JACKSONVILLE – Let's get to it …
Marc from the Southside
Jaguars defensive coordinator Todd Wash talked in the spring about how he'd like to see interchangeable safeties with the ability to disguise coverage. Jaguars Head Coach Doug Marrone echoed that somewhat recently and talked up Ronnie Harrison's and Jarrod Wilson's versatility. Good chance we see this actually happen? Or do you feel strongly that one or the other will be predominately free safety and the strong safety?
It's tricky projecting how new players will be used in the regular season; that's even true when coaches discuss plans in advance – because coaches tend not to reveal every detail of plans. But Marrone and Wash in this case both have discussed the versatility of both players, and Harrison told me Sunday after practice that he believes that versatility is a major strength for the safety combination of he and Wilson. So, at this point there's no reason to think the duo won't play relatively similar roles at safety this season. We'll see.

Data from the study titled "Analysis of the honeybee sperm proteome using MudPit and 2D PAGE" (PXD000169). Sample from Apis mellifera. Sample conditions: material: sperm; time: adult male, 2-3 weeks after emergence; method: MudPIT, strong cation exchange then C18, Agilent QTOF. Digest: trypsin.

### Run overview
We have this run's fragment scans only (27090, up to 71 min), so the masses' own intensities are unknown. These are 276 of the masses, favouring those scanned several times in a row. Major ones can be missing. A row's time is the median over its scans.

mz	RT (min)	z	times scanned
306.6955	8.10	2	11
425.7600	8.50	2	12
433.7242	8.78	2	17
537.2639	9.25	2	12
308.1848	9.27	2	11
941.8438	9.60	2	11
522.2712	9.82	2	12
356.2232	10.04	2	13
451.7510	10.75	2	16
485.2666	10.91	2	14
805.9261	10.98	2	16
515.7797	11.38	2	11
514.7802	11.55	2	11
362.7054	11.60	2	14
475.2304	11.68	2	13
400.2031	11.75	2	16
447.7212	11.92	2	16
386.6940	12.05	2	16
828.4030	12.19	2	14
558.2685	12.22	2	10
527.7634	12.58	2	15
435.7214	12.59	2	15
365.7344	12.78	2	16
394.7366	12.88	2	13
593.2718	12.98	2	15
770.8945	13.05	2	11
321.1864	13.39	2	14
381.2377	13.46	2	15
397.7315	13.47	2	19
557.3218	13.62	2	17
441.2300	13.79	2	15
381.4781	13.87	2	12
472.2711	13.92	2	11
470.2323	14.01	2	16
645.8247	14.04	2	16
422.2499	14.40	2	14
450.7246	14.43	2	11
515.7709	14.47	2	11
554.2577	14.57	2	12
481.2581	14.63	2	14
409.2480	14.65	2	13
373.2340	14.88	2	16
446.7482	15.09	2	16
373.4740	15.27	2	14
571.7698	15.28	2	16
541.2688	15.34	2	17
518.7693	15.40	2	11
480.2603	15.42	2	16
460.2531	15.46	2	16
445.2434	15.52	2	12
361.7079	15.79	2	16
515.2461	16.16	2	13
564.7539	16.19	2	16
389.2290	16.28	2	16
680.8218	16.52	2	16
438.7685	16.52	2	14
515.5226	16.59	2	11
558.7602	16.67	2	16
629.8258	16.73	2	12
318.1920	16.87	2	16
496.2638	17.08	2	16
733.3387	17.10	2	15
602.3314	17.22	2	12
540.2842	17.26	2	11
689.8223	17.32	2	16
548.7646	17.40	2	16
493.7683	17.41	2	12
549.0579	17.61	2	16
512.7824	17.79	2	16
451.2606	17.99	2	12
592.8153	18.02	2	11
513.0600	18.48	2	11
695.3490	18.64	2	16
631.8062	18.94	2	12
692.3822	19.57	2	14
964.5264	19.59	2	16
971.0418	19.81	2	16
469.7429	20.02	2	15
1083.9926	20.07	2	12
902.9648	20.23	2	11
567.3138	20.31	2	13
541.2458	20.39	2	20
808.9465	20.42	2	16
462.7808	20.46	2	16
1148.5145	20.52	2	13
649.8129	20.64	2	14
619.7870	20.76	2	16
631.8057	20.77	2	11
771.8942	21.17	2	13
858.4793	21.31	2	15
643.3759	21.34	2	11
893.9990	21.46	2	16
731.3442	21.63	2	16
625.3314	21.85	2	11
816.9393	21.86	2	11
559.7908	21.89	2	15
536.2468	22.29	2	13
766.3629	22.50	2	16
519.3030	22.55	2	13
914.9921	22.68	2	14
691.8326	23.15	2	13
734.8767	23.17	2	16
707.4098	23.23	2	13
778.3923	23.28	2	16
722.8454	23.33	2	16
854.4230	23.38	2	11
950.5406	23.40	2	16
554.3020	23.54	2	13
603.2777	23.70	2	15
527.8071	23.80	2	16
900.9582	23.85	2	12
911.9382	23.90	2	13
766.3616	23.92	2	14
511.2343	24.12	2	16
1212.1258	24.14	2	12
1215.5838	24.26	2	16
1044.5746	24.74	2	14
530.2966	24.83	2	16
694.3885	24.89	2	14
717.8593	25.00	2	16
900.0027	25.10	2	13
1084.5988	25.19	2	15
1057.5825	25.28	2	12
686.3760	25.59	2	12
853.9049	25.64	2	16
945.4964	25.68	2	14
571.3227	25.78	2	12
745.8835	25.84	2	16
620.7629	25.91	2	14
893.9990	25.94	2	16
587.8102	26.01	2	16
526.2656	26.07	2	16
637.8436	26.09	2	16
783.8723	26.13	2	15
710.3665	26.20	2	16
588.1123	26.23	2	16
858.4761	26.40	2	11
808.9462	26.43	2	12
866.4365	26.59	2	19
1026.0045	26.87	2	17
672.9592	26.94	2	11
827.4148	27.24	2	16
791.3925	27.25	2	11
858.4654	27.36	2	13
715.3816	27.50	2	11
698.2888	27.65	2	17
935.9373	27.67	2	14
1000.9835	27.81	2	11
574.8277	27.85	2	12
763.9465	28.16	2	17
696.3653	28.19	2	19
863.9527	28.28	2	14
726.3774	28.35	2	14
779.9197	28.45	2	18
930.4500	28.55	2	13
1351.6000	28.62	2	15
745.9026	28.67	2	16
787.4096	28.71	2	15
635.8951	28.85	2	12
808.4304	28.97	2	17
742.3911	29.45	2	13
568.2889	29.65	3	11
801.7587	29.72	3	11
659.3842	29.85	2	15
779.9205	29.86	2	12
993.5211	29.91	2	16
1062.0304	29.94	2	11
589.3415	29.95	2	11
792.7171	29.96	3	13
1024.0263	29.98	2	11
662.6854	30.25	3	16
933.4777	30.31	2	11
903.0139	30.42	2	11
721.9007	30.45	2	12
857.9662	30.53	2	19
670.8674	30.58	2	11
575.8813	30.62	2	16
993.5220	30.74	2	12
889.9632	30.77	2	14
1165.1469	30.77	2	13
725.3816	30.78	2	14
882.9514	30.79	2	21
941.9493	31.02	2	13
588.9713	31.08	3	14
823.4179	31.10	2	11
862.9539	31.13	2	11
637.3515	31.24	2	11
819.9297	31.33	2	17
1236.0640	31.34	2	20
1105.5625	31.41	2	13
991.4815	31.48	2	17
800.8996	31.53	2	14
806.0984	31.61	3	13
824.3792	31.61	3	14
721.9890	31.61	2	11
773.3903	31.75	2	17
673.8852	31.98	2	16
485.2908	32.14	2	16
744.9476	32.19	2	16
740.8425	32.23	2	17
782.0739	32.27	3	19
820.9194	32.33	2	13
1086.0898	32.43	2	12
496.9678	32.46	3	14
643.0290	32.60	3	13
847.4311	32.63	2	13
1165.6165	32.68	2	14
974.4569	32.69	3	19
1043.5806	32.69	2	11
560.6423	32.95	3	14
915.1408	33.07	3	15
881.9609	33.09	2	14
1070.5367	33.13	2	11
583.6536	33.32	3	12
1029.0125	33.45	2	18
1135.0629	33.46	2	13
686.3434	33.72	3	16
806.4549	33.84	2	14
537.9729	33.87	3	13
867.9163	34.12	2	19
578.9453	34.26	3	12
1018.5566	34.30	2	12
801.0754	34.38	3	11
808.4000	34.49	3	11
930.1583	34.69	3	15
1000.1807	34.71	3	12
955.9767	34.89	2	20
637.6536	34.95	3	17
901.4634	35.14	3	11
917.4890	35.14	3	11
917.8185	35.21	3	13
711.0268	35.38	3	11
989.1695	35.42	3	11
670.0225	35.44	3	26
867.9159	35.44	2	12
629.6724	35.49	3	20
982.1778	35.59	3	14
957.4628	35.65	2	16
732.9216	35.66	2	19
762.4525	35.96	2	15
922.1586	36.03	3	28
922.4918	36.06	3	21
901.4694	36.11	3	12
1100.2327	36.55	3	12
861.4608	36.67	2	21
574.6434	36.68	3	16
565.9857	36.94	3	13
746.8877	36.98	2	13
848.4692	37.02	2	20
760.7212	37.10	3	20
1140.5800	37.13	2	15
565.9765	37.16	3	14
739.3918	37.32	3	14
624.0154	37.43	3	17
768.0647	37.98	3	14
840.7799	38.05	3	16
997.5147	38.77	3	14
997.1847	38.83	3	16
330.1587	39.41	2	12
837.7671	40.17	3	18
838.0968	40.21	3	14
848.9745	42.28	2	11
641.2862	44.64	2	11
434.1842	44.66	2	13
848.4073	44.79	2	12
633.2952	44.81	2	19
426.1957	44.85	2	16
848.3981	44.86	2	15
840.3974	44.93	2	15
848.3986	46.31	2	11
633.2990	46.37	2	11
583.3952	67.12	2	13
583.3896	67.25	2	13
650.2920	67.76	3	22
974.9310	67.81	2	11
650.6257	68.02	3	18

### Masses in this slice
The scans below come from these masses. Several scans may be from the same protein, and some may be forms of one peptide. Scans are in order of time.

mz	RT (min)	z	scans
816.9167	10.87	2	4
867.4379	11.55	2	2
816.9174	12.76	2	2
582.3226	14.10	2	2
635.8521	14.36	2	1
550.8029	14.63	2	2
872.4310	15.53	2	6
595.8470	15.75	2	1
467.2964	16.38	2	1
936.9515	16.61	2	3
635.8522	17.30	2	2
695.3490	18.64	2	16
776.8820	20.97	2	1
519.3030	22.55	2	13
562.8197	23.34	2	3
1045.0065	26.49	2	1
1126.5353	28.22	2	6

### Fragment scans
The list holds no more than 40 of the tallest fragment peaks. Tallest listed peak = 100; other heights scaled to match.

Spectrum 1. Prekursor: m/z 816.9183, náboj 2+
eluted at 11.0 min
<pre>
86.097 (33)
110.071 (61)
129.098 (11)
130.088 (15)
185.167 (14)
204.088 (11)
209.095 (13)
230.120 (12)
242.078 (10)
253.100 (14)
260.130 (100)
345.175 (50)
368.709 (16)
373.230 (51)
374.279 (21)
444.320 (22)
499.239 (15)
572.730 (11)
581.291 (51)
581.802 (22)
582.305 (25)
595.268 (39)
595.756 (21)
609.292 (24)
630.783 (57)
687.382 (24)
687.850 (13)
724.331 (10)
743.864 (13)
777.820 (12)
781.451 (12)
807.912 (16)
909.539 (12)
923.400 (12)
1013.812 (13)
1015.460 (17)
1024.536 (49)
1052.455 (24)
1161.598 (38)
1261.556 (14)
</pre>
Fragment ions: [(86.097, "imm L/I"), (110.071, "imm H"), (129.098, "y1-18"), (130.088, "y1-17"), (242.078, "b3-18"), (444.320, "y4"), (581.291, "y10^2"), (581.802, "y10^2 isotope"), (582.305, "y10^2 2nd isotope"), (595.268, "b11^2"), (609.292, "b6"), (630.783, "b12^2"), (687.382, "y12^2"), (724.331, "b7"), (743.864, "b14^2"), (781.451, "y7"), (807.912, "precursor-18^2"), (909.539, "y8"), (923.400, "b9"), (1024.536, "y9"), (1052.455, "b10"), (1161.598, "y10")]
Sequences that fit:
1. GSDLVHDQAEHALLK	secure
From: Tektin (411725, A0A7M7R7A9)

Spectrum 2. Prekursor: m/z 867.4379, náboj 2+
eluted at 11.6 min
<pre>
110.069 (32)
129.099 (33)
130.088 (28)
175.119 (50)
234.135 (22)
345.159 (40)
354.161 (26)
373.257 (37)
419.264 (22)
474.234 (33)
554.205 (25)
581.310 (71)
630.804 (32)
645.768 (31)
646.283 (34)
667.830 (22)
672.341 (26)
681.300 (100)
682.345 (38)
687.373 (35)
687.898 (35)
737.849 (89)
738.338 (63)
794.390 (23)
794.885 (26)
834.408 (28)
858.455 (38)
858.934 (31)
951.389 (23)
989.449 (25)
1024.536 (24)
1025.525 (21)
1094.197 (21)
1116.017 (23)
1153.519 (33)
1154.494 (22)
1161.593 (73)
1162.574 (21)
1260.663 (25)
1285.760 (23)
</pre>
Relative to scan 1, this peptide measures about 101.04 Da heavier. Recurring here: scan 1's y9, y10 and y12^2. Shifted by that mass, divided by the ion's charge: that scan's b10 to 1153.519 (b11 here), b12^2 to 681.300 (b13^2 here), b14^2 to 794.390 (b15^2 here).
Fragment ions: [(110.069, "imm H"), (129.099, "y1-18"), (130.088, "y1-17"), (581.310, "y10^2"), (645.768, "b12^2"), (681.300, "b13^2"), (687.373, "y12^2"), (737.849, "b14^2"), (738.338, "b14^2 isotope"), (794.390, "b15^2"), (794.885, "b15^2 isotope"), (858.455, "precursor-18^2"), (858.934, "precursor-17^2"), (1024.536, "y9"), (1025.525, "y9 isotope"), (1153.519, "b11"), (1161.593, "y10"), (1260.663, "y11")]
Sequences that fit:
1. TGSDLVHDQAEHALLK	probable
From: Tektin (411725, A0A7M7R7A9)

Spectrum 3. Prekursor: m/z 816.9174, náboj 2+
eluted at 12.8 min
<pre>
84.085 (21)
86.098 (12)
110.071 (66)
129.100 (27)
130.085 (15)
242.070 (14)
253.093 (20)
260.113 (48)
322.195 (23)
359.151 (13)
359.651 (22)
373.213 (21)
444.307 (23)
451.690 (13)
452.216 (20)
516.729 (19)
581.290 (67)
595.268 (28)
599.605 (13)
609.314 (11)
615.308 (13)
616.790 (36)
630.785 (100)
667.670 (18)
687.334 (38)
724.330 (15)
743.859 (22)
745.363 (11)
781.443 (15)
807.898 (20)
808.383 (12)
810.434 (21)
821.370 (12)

Bryan from Tampa, FL
There's a good chance the entire front office and coaching staff is fired after this year if the Jags do not do well. The Jags are far more likely to do well with an elite young pass-rusher on the field. Great players always have some leverage.
Great NFL players always have leverage because there always is pressure to win.
Mario from Zapata
O-Man: I am at the FLETC Academy in Brunswick, Georgia. I want to go to the Jags' night scrimmage. Can you tell us the date for that?
The Jaguars are not having a "night" scrimmage during 2019 Training Camp. They are scheduled to practice Monday through Thursday this week with all practices scheduled to begin at 8:40 a.m. Those four practices are open to the public, with practices closed after that.
Jack from St. Augustine, FL
Referring to the retirement of Jaguars linebacker Telvin Smith, what prevents a player from signing a large and immediate guarantee of $25 million, then retiring to avoid long-term health issues and living well from just signing a contract?
An NFL contract is contingent on the player playing. Salary – even guaranteed salary – would be voided by not playing, and the team has a contractual right to pursue money paid in the signing bonus.